Monday, August 25, 2008

Is Your Hobby a For-Profit Endeavor?

Take on IRSIs Your Hobby a For-Profit Endeavor?

FS-2008-23, June 2008

The Internal Revenue Service reminds taxpayers to follow appropriate guidelines when determining whether an activity is engaged in for profit, such as a business or investment activity, or is engaged in as a hobby.

Internal Revenue Code Section 183 (Activities Not Engaged in for Profit) limits deductions that can be claimed when an activity is not engaged in for profit. IRC 183 is sometimes referred to as the “hobby loss rule.”

Taxpayers may need a clearer understanding of what constitutes an activity engaged in for profit and the tax implications of incorrectly treating hobby activities as activities engaged in for profit. This educational fact sheet provides information for determining if an activity qualifies as an activity engaged in for profit and what limitations apply if the activity was not engaged in for profit.

Is your hobby really an activity engaged in for profit?

In general, taxpayers may deduct ordinary and necessary expenses for conducting a trade or business or for the production of income. Trade or business activities and activities engaged in for the production of income are activities engaged in for profit.

The following factors, although not all inclusive, may help you to determine whether your activity is an activity engaged in for profit or a hobby:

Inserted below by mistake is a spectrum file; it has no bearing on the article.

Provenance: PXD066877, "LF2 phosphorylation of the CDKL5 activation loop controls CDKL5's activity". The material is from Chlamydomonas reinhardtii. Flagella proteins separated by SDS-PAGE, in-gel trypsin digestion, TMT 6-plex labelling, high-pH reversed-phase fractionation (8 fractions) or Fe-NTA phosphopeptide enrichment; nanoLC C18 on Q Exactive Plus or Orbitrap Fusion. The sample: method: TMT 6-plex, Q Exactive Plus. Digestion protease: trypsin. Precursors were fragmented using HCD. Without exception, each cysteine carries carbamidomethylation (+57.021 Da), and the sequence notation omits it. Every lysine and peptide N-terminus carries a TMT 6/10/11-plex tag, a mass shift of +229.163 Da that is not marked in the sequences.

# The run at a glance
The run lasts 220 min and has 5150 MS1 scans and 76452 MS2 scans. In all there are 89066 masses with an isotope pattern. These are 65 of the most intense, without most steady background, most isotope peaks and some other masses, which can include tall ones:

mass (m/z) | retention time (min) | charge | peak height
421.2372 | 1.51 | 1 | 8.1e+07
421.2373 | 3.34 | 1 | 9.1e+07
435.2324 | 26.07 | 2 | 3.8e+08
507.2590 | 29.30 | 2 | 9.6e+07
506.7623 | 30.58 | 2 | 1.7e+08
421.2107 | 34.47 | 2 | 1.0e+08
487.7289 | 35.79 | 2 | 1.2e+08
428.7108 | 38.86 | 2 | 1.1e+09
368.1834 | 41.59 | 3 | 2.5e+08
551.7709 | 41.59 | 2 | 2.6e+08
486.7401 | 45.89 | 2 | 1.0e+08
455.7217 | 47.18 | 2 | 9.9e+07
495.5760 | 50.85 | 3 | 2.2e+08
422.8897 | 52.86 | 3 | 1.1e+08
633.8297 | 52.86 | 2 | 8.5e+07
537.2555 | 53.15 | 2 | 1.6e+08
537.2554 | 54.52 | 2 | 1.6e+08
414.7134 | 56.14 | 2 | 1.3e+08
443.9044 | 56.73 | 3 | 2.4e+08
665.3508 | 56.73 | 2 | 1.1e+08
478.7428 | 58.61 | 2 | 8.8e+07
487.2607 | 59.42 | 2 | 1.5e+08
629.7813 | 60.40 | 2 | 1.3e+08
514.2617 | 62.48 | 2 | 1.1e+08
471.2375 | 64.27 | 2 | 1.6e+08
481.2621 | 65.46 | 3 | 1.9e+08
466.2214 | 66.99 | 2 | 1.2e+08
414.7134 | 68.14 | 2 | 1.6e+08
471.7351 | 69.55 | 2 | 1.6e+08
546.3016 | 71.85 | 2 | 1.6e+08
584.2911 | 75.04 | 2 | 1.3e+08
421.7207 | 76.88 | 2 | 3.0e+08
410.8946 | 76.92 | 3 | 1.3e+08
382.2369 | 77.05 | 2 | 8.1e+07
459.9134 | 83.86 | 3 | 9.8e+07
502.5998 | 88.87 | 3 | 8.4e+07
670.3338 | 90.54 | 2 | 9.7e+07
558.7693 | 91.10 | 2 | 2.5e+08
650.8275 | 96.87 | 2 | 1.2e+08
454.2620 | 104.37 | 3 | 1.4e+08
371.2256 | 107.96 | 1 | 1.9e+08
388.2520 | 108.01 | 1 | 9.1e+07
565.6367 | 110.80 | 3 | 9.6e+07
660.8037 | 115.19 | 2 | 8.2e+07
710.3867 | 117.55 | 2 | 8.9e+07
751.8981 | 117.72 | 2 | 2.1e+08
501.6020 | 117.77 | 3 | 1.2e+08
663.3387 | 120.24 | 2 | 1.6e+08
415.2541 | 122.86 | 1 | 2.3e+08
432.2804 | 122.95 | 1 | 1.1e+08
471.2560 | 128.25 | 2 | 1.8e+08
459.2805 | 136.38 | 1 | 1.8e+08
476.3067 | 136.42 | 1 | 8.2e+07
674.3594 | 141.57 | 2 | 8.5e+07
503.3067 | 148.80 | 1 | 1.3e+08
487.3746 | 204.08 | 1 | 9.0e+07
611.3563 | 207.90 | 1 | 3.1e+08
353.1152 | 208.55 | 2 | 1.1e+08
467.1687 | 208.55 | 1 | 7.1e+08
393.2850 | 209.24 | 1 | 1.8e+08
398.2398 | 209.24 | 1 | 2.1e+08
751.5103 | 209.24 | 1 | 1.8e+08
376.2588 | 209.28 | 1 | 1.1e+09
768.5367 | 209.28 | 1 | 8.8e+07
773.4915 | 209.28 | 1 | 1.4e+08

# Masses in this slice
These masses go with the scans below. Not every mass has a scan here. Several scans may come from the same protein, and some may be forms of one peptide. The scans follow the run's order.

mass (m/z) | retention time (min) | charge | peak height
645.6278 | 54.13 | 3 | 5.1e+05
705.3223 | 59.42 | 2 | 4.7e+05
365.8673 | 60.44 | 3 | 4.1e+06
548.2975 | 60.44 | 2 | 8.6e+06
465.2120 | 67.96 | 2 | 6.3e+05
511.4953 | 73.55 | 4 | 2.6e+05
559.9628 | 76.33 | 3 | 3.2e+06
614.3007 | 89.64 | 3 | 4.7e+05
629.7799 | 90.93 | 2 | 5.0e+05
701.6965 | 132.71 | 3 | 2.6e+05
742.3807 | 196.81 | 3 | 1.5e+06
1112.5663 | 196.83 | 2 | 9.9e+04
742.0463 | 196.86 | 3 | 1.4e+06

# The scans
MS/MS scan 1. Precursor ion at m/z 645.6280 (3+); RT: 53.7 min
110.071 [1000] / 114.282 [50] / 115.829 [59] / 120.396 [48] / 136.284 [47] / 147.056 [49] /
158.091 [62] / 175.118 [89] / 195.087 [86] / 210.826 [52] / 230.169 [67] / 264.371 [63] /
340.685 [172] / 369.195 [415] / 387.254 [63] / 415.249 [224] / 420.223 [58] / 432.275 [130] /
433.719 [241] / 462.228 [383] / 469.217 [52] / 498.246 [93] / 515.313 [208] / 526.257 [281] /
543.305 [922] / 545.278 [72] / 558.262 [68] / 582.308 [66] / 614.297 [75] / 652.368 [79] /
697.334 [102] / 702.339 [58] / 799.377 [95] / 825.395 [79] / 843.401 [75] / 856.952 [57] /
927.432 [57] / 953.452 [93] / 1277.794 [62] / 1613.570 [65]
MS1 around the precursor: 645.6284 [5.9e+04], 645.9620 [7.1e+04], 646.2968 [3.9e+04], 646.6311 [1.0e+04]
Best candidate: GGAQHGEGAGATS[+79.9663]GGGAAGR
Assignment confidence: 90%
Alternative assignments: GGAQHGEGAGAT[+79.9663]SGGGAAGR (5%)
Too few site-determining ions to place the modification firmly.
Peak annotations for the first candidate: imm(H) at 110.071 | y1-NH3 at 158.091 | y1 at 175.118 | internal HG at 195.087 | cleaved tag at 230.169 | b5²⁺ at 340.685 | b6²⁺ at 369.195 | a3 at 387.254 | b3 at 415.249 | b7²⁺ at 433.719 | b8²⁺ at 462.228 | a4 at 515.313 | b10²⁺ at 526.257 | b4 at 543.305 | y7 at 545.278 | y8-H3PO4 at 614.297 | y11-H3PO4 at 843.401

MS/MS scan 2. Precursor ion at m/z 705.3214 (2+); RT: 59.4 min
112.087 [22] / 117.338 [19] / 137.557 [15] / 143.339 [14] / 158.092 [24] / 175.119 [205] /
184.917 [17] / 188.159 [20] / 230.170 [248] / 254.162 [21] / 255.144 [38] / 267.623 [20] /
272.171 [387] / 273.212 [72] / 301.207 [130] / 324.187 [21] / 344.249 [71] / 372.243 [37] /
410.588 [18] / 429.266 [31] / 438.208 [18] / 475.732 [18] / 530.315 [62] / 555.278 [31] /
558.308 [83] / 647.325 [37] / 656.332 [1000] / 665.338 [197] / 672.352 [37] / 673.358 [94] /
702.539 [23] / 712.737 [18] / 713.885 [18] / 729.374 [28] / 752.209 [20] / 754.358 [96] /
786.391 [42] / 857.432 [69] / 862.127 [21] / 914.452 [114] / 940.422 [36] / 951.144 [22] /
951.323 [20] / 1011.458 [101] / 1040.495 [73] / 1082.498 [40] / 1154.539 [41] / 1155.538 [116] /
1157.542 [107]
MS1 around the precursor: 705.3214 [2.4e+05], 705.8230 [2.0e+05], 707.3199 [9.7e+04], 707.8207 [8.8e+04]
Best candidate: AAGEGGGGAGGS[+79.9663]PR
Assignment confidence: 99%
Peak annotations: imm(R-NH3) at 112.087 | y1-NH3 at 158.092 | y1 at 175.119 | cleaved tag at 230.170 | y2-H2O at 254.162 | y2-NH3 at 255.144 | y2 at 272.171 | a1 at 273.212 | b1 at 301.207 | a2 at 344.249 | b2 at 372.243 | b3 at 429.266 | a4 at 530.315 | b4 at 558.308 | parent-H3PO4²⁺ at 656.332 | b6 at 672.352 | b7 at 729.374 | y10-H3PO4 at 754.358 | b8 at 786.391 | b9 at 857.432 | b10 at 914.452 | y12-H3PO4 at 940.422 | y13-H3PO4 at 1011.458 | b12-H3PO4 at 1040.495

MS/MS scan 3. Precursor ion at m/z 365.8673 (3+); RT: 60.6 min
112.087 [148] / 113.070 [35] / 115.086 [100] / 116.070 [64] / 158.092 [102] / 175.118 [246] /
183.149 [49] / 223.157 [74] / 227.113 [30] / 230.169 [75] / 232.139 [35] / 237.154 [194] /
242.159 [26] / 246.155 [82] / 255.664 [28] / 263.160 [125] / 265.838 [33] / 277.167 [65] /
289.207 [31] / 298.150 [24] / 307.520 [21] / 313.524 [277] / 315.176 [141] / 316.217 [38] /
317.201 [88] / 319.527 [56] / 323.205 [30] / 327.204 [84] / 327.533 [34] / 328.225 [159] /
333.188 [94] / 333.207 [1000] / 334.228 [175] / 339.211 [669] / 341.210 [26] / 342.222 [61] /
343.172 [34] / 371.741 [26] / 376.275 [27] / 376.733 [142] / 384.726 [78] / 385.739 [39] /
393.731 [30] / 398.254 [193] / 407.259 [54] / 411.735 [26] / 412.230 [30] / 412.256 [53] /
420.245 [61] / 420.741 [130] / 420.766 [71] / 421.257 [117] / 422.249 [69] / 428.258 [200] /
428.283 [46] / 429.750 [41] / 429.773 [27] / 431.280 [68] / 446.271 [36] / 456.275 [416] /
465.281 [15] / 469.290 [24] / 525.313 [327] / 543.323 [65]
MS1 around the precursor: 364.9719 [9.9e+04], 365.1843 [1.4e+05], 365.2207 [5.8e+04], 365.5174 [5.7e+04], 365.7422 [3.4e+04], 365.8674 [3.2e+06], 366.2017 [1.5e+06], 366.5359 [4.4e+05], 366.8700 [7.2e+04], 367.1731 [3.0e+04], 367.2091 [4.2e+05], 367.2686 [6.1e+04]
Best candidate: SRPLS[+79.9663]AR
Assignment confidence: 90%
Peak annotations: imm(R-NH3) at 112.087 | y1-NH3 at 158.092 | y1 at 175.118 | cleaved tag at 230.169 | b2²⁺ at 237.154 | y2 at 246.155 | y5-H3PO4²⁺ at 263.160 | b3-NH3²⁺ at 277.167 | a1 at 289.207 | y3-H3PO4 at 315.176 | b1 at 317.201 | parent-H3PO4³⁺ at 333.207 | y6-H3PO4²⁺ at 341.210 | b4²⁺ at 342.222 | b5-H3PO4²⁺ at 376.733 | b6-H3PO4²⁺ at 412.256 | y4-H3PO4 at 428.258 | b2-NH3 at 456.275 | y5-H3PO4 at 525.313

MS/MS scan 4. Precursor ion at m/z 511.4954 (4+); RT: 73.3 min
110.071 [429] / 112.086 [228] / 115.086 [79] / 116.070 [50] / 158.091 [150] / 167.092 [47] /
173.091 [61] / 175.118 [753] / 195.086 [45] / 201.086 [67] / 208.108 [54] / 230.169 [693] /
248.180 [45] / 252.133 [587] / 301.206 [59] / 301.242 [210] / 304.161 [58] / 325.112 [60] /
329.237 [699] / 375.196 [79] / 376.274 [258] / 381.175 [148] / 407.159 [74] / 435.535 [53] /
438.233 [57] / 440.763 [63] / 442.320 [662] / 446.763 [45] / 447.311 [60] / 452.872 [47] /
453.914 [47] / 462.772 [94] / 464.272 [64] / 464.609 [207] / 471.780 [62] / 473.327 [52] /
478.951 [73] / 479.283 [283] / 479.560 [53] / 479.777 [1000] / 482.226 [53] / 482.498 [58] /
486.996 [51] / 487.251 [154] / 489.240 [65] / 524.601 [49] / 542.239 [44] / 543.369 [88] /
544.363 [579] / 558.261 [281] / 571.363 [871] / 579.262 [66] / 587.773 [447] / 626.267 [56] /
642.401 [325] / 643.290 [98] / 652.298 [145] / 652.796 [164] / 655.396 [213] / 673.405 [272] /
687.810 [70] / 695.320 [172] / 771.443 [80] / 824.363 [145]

Does the time and effort put into the activity indicate an intention to make a profit?
Do you depend on income from the activity?
If there are losses, are they due to circumstances beyond your control or did they occur in the start-up phase of the business?
Have you changed methods of operation to improve profitability?
Do you have the knowledge needed to carry on the activity as a successful business?
Have you made a profit in similar activities in the past?
Does the activity make a profit in some years?
Do you expect to make a profit in the future from the appreciation of assets used in the activity?

An activity is presumed for profit if it makes a profit in at least three of the last five tax years, including the current year (or at least two of the last seven years for activities that consist primarily of breeding, showing, training or racing horses).

If an activity is not for profit, losses from that activity may not be used to offset other income. An activity produces a loss when related expenses exceed income. The limit on not-for-profit losses applies to individuals, partnerships, estates, trusts, and S corporations. It does not apply to corporations other than S corporations.

What are allowable hobby deductions under IRC 183?

If your activity is not carried on for profit, allowable deductions cannot exceed the gross receipts for the activity.

Deductions for hobby activities are claimed as itemized deductions on Schedule A, Form 1040. These deductions must be taken in the following order and only to the extent stated in each of three categories:

Deductions that a taxpayer may claim for certain personal expenses, such as home mortgage interest and taxes, may be taken in full.
Deductions that don’t result in an adjustment to the basis of property, such as advertising, insurance premiums and wages, may be taken next, to the extent gross income for the activity is more than the deductions from the first category.
Deductions that reduce the basis of property, such as depreciation and amortization, are taken last, but only to the extent gross income for the activity is more than the deductions taken in the first two categories.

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Stephen Martinez E.A.

Tax Office

Lone Accountant Takes on IRS and Wins

Take on IRSLone Accountant Takes on IRS and Wins


Aug. 25, 2008 (Associated Press) -- WASHINGTON - It took seven years, but Charles Ulrich did something many people dream about, but few succeed at: He beat the IRS in a tax dispute.